In reading Andrew Mellon’s 1924 book, Taxation: The People’s Business, I am pretty impressed with his general trend of thought. There are some areas where I don’t agree with him, such as on whether taxes are actually the proper way to fund government, but on the whole I like what he says. He is in favor of a government primarily restricted to protecting the rights of the citizens and relying only on such taxes are a necessary to pay for legitimate functions of government. He certainly was opposed, as I pointed out in a previous quote, to pitting one group of taxpayers against another to pass legislation (i.e. the 99% vs the 1%).
One of the foundations of American civilization is equality of opportunity, which presupposes the right of each man to enjoy the fruits of his labor after contributing his fair share to the support of the Government , which protects him and his property. But that is a very different matter from confiscating a part of his wealth, not because the country requires it for the prosecution of a war or some other purpose, but because he seems to have more money than he needs.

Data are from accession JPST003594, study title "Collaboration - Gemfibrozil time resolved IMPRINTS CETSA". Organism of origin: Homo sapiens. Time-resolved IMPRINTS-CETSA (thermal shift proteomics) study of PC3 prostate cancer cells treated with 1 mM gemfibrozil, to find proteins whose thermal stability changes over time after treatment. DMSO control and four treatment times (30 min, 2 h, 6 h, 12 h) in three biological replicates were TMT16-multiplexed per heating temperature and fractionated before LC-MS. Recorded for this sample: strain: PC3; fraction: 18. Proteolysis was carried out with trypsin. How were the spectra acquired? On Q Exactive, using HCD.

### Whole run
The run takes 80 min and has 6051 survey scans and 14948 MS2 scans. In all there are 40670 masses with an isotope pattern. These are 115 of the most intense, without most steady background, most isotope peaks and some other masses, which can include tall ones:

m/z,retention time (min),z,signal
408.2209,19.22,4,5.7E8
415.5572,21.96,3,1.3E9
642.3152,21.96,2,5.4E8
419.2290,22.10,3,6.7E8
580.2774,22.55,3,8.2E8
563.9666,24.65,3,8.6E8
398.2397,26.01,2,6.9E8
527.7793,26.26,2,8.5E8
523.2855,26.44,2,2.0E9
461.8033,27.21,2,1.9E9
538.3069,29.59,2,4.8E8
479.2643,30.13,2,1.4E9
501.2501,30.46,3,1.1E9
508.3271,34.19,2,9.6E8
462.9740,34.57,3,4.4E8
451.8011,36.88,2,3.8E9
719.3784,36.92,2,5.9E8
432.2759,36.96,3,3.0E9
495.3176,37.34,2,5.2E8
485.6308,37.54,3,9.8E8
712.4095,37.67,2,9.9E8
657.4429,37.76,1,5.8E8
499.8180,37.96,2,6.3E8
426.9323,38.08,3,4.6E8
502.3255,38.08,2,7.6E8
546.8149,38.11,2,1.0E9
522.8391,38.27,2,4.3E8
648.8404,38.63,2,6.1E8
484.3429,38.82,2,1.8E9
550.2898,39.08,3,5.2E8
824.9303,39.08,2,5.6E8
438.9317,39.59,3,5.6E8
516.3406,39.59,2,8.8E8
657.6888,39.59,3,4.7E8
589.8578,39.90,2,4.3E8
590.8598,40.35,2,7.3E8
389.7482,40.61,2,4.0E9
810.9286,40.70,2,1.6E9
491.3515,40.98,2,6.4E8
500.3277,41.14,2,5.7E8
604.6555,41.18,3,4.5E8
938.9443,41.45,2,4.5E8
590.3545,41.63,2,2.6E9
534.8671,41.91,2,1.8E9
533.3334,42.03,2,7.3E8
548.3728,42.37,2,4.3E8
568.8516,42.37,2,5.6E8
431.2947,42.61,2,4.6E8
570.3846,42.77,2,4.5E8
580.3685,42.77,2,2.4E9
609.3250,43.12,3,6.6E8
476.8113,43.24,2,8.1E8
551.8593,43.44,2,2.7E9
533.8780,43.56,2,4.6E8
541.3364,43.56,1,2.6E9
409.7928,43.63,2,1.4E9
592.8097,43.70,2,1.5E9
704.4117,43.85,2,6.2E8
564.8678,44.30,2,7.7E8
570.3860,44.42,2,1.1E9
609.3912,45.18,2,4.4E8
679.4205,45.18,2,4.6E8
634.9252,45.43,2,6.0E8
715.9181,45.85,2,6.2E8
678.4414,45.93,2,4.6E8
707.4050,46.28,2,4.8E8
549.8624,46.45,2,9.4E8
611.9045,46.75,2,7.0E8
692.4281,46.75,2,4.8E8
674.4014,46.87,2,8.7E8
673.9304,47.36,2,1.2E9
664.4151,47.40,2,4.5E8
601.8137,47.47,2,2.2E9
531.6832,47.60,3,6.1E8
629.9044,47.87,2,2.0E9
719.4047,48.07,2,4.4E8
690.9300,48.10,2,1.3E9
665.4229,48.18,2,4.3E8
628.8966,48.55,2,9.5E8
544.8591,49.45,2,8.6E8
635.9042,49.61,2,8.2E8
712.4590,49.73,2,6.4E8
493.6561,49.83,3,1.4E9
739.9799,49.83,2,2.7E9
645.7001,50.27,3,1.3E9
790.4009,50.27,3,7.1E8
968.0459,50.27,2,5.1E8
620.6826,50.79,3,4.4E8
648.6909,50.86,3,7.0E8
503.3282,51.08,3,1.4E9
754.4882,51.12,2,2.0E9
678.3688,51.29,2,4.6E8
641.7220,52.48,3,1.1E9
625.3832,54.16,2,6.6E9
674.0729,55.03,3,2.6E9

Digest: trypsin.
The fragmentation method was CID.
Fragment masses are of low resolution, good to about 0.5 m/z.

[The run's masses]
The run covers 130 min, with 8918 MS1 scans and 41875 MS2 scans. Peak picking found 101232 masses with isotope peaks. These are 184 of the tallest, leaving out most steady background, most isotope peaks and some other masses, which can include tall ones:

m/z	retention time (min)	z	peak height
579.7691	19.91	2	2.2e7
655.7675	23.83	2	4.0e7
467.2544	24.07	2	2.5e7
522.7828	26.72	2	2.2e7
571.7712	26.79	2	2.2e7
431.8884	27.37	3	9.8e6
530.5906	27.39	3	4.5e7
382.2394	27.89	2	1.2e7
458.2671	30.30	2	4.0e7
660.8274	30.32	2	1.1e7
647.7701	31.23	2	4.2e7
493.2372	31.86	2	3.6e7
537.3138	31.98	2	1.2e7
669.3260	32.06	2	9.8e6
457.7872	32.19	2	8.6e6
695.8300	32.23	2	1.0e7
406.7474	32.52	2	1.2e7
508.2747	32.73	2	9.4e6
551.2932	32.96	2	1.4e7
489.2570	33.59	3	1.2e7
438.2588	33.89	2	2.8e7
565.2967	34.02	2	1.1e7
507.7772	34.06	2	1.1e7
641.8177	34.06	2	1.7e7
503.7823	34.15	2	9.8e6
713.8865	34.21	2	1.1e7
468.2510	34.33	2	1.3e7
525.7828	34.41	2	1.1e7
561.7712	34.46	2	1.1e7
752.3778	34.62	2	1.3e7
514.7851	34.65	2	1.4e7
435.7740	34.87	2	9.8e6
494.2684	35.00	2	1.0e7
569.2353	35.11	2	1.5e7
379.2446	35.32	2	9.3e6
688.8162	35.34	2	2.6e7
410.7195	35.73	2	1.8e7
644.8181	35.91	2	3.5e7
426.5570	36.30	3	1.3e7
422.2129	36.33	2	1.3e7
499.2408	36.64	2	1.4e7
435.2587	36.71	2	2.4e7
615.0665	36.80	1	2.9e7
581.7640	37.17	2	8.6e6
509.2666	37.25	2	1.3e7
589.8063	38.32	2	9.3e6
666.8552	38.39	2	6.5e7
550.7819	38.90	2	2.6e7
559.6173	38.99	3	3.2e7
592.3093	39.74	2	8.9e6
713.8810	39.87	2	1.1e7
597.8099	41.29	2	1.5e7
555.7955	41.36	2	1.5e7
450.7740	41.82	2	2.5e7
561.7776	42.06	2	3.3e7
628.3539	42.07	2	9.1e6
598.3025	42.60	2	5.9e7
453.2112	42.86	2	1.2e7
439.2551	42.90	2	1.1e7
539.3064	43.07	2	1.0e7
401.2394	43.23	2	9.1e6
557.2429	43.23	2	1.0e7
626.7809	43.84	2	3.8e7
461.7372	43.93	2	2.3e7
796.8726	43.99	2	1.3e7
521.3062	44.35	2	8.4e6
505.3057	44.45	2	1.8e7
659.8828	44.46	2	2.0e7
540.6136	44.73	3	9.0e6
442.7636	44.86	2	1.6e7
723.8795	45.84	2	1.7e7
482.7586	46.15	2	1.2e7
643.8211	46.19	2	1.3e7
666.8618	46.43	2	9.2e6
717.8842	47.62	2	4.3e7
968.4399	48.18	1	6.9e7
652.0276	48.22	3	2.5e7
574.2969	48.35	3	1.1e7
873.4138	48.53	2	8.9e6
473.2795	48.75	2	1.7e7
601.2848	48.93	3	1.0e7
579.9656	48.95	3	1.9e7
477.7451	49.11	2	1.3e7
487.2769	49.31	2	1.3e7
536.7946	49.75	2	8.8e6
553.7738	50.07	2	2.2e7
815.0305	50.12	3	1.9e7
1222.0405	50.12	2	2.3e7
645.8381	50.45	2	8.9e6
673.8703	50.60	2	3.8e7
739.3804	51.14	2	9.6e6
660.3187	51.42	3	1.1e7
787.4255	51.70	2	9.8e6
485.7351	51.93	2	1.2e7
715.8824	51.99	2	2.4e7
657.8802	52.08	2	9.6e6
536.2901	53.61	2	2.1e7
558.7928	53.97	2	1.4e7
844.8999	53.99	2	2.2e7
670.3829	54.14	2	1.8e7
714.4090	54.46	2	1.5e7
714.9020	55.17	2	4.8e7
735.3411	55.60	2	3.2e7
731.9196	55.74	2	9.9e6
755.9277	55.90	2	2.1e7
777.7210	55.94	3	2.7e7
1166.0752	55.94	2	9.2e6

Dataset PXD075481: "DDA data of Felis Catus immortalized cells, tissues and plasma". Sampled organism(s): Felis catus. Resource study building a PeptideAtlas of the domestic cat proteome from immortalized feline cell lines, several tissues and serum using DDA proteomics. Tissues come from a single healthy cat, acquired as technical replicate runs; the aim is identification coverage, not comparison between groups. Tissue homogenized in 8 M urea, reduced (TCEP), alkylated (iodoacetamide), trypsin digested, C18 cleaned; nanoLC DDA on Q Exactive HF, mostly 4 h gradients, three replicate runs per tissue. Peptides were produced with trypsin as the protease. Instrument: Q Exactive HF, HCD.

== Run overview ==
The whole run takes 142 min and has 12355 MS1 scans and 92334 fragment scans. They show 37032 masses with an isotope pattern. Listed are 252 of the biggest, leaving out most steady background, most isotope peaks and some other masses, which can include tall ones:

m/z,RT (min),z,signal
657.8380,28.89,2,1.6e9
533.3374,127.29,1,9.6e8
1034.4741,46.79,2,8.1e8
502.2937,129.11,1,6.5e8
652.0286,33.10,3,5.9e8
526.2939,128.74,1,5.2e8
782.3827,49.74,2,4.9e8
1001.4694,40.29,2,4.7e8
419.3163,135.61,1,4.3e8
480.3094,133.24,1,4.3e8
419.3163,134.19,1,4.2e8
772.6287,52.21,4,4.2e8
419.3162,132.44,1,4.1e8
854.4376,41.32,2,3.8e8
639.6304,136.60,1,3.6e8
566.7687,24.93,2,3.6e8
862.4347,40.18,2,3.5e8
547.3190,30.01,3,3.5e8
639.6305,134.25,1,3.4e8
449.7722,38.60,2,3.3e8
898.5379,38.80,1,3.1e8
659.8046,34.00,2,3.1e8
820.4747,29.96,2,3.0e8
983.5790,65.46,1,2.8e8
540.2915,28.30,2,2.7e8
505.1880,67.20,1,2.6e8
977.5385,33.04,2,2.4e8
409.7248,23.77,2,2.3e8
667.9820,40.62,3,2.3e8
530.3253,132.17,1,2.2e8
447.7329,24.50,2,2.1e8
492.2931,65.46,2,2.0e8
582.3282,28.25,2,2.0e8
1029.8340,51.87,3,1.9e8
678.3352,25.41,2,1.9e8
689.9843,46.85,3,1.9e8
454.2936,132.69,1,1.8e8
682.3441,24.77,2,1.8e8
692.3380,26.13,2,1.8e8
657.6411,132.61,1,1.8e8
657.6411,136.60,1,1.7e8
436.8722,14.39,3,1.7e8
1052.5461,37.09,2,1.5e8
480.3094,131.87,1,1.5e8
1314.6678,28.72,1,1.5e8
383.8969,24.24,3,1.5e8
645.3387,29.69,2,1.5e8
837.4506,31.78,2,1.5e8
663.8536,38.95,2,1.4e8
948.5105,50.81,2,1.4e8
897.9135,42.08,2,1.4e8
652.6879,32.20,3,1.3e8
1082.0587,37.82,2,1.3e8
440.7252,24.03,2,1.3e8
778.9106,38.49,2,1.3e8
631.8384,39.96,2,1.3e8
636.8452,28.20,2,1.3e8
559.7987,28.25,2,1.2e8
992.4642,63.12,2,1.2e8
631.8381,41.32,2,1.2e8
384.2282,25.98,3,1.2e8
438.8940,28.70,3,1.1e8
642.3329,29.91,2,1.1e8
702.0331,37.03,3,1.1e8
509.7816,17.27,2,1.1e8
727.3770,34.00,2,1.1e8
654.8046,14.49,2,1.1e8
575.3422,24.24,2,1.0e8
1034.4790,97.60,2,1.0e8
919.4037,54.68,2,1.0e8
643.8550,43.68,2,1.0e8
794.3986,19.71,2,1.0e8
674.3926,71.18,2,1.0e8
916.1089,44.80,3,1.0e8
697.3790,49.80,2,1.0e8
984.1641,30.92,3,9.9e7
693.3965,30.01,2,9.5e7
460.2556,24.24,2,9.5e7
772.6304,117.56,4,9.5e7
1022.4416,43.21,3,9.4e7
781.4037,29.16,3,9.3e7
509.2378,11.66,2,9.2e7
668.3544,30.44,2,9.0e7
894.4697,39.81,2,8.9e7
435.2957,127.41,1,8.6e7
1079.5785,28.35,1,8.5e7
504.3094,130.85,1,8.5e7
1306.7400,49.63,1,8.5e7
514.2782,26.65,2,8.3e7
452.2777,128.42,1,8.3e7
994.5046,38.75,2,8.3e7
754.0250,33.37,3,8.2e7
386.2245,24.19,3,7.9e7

The “fair share” he speaks of here, if I understand the terminology of the times correctly, was a maximum of 31% for anyone making more than $100,000 per year (which is about $1.3 million in today’s terms). Today the top rate is 39.6% for those making $200,000, which is about $15,000 in 1924 terms, so a higher rate affecting people of more modest means. I believe at that time those that made less than $6000 paid no tax, but I am not positive on that. That is about $66,000 in today’s terms. (Can you imagine a government official calling for tax reforms such that those making less than $66000 paid nothing and the top rate did not kick in until $1.3 million?)
He goes on in the same paragraph talking about the dangers of confiscating excessive amounts of money from the wealthy via high tax rates, which he viewed as attacking the accumulated capital of the country. He understood that such capital was vital to the continued prosperity of the country.
Any policy that deliberately destroys that accumulated capital under the spur of no necessity is striking directly at the soundness of our financial structure and is full of menace for the future.
Sadly many of today’s politicians have forgotten, or never learned this lesson.